The Los Angeles Film Critics Assn. was in the mood for reality as its top honors went to pictures based on historical events.
In its voting Sunday, the group selected Clint Eastwood's "Letters From Iwo Jima," the account of that famous World War II battle as seen from the Japanese side, as best picture, with runner-up going to "The Queen," a contemporary story of the British monarchy.
Meanwhile, critics voted Paul Greengrass best director for the Sept. 11 mid-air drama "United 93." Eastwood finished second for his dual efforts with his war pictures "Iwo Jima" and "Flags of Our Fathers."
The film garnering the most honors, however, was Stephen Frears' "Queen," with four awards. The film was honored for best actress, Helen Mirren as Queen Elizabeth II; supporting actor, Michael Sheen as British Prime Minister Tony Blair; screenwriter, Peter Morgan; and Alexandre Desplat for best music.
As best actor, the group added spice to its annual awards banquet by voting a tie: Sacha Baron Cohen in the politically incorrect, ambush-documentary satire "Borat" and Forest Whitaker as crazed Ugandan dictator Idi Amin in "The Last King of Scotland."
The runner-up for best actress was Penelope Cruz as a mother suffering from a ghost and much domestic melodrama in "Volver."
In the two supporting actor categories, the critics tossed a wide net, with dozens of performances garnering votes. The surprise winner for supporting actress was Luminita Gheorghiu as the ambulance nurse in "The Death of Mr. Lazarescu." Jennifer Hudson's brassy debut performance in "Dreamgirls" was runner-up.
For supporting actor, coming in second to Sheen was Sergi Lopez, who played the fascist villain in "Pan's Labyrinth."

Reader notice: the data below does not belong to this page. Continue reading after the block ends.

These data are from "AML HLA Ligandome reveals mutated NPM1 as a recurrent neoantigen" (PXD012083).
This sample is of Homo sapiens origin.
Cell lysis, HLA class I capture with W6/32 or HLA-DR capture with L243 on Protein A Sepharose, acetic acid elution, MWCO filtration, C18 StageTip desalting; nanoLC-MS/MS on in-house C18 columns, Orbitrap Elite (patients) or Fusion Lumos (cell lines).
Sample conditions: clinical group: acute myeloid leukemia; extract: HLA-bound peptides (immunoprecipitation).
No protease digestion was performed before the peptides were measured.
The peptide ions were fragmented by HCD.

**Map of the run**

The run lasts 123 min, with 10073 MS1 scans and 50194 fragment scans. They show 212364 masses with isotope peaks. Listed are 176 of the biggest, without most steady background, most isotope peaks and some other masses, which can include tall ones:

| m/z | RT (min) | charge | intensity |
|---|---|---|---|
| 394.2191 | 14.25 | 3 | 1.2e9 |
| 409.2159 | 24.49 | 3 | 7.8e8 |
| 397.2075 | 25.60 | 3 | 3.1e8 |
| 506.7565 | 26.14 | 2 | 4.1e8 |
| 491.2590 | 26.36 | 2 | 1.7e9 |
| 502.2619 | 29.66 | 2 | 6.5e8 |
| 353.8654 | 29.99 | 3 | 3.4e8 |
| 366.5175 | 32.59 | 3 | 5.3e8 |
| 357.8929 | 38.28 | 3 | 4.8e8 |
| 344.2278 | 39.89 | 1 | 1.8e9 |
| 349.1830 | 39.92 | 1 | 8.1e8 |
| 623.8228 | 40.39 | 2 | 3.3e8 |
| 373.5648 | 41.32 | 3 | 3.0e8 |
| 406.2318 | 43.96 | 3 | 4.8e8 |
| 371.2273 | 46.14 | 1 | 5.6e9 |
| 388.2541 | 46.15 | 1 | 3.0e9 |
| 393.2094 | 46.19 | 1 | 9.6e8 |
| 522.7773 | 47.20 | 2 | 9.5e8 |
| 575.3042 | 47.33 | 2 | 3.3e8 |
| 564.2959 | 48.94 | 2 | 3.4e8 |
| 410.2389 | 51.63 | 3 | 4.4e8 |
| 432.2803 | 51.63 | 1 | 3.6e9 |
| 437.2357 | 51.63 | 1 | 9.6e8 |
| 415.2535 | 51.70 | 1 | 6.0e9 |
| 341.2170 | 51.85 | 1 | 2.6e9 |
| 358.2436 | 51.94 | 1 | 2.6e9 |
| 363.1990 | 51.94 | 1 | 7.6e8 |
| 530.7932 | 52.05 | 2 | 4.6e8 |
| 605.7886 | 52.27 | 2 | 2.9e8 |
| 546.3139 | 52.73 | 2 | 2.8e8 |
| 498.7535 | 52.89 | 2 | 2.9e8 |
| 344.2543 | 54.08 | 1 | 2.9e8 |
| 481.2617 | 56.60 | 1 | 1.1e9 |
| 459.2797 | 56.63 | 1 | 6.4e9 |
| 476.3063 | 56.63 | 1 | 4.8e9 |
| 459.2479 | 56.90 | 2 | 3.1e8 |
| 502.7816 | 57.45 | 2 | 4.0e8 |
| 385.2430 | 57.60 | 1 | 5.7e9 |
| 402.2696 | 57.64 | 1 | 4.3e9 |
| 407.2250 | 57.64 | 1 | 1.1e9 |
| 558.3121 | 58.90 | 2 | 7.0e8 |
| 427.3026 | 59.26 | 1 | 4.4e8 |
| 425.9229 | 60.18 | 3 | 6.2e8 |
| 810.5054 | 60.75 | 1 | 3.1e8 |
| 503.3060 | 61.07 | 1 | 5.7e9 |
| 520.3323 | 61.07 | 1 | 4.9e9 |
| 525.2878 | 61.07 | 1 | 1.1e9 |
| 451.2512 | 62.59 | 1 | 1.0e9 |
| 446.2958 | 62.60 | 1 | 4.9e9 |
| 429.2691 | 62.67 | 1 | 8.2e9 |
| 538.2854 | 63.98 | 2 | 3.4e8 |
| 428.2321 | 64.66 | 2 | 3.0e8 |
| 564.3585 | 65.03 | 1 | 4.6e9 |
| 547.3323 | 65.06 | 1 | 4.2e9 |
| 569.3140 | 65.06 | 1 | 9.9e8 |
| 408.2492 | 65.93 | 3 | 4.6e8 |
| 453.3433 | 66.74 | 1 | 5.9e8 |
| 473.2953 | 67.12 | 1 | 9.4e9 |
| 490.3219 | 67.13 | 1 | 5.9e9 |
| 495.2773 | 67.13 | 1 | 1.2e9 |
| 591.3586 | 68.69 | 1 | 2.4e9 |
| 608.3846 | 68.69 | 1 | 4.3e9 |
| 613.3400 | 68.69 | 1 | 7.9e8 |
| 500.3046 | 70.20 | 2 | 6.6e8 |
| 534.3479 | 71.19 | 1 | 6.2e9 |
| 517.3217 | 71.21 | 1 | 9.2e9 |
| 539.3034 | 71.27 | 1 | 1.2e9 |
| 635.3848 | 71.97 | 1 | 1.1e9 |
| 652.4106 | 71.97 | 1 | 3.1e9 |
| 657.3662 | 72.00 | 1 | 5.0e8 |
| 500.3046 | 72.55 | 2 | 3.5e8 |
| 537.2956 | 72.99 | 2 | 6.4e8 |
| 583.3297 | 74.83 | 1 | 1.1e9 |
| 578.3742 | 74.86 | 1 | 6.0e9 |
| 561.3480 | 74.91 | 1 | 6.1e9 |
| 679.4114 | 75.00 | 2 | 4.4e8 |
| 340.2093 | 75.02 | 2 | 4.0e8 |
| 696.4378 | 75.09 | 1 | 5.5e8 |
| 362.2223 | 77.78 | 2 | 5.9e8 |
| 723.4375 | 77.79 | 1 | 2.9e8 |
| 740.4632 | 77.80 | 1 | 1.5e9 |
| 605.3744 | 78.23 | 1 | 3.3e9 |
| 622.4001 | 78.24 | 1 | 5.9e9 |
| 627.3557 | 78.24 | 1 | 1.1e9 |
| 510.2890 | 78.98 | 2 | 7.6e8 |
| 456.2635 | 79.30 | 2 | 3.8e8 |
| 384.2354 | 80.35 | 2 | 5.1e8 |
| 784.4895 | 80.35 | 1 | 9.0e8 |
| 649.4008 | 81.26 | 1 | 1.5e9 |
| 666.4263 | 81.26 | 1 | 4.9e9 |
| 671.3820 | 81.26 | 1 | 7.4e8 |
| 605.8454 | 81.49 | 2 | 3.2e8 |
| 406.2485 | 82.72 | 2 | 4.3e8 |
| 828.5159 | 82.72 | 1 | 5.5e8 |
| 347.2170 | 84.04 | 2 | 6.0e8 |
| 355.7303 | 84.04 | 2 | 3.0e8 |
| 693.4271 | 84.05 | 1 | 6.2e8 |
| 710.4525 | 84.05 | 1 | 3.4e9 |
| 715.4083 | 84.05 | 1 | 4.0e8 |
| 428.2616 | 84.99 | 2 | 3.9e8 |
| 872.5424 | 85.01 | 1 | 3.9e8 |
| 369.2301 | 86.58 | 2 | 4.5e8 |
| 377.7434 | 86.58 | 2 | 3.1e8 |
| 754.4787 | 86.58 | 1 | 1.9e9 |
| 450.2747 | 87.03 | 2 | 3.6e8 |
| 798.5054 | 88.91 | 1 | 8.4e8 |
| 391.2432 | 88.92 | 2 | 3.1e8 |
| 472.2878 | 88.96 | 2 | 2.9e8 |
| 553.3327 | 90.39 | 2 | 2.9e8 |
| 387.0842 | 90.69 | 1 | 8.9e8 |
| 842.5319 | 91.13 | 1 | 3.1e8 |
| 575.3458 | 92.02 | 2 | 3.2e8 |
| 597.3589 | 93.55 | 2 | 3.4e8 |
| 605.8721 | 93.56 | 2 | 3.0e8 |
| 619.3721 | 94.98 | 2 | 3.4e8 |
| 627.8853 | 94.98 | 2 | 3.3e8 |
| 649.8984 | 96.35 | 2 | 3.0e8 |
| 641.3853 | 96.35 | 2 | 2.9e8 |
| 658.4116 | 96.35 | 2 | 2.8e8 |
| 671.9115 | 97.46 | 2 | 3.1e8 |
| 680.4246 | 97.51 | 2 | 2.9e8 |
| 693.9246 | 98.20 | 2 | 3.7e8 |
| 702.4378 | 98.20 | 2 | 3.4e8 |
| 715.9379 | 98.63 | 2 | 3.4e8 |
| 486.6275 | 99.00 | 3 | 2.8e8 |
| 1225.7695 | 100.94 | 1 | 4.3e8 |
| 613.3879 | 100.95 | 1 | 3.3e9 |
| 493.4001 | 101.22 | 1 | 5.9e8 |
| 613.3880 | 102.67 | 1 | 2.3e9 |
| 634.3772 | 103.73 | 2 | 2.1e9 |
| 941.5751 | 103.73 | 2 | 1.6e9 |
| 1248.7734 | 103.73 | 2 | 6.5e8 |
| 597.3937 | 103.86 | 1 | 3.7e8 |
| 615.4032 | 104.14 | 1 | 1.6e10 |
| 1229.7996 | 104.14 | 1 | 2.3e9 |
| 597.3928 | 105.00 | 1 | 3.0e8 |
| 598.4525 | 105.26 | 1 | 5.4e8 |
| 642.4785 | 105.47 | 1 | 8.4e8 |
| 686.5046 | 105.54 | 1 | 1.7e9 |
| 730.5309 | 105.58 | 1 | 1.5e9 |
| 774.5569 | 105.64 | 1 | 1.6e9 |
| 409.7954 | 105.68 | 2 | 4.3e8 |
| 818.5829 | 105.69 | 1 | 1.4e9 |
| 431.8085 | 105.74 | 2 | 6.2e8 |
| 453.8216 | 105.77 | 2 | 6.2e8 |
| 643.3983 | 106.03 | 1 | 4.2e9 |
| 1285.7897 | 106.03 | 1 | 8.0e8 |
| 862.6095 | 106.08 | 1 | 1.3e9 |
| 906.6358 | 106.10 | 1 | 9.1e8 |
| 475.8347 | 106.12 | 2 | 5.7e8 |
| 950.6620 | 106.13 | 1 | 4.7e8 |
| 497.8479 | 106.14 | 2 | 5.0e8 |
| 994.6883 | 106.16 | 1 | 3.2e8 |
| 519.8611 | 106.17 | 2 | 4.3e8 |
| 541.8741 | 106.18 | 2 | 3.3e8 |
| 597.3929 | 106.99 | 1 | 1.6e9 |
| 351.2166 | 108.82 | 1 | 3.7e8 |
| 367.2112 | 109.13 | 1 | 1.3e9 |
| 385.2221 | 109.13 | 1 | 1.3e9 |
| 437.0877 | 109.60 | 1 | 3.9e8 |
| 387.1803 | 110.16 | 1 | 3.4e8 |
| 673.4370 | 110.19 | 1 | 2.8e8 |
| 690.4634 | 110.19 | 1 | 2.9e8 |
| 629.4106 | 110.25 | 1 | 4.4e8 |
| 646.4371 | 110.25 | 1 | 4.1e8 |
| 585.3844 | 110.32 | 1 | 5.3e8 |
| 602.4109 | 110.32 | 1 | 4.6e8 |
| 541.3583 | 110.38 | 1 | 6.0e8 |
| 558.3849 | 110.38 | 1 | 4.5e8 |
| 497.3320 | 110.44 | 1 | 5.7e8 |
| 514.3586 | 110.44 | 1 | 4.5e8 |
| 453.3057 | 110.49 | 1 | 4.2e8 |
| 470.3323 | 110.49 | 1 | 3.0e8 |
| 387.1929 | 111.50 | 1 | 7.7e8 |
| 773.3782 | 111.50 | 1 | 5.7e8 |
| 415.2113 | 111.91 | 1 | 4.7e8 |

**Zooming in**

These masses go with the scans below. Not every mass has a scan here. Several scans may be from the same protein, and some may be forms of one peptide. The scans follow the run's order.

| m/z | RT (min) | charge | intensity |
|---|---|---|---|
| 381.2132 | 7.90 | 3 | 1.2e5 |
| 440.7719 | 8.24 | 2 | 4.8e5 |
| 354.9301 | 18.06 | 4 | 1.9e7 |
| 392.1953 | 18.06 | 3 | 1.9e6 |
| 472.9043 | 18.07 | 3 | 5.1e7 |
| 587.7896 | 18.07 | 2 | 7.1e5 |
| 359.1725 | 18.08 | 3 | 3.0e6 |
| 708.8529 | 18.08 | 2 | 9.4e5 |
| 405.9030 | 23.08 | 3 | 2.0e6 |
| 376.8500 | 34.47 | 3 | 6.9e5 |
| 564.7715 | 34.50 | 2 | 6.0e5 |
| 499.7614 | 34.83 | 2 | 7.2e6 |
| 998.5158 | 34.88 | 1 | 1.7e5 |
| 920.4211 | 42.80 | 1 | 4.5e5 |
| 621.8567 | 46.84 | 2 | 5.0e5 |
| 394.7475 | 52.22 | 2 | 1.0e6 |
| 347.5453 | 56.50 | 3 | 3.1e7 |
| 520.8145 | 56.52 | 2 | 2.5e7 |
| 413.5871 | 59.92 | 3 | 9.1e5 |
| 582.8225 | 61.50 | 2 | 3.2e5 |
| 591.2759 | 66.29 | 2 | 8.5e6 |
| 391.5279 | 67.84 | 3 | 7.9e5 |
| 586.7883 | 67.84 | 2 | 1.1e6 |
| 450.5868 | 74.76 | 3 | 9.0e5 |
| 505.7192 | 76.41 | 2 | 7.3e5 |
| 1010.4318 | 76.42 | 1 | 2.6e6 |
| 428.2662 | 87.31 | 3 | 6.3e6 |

For screenplay, Michael Arndt came in second for "Little Miss Sunshine," his comical tale of a dysfunctional family.
The group's New Generation award went to the team behind "Sunshine," directors Jonathan Dayton and Valerie Faris and Arndt.
In the foreign-language film category, Florian Henckel von Donnersmarck's penetrating melodrama about the East German secret police, "The Lives of Others," took top honors, with Pedro Almodovar's "Volver" finishing second.
Documentary honors went to Davis Guggenheim's "An Inconvenient Truth," about former Vice President Al Gore's campaign for understanding and enlightenment on global warming. Runner-up was Hubert Sauper's "Darwin's Nightmare."
For cinematography, Emmanuel Lubezki took top honors for his dark, moody and epic camerawork in "Children of Men." Runner-up was Tom Stern for the near black-and-white cinematography in Eastwood's "Flags" and "Iwo Jima."
In animation, the critics applauded George Miller's penguin fantasia "Happy Feet" over John Lasseter and Joe Ranft's "Cars."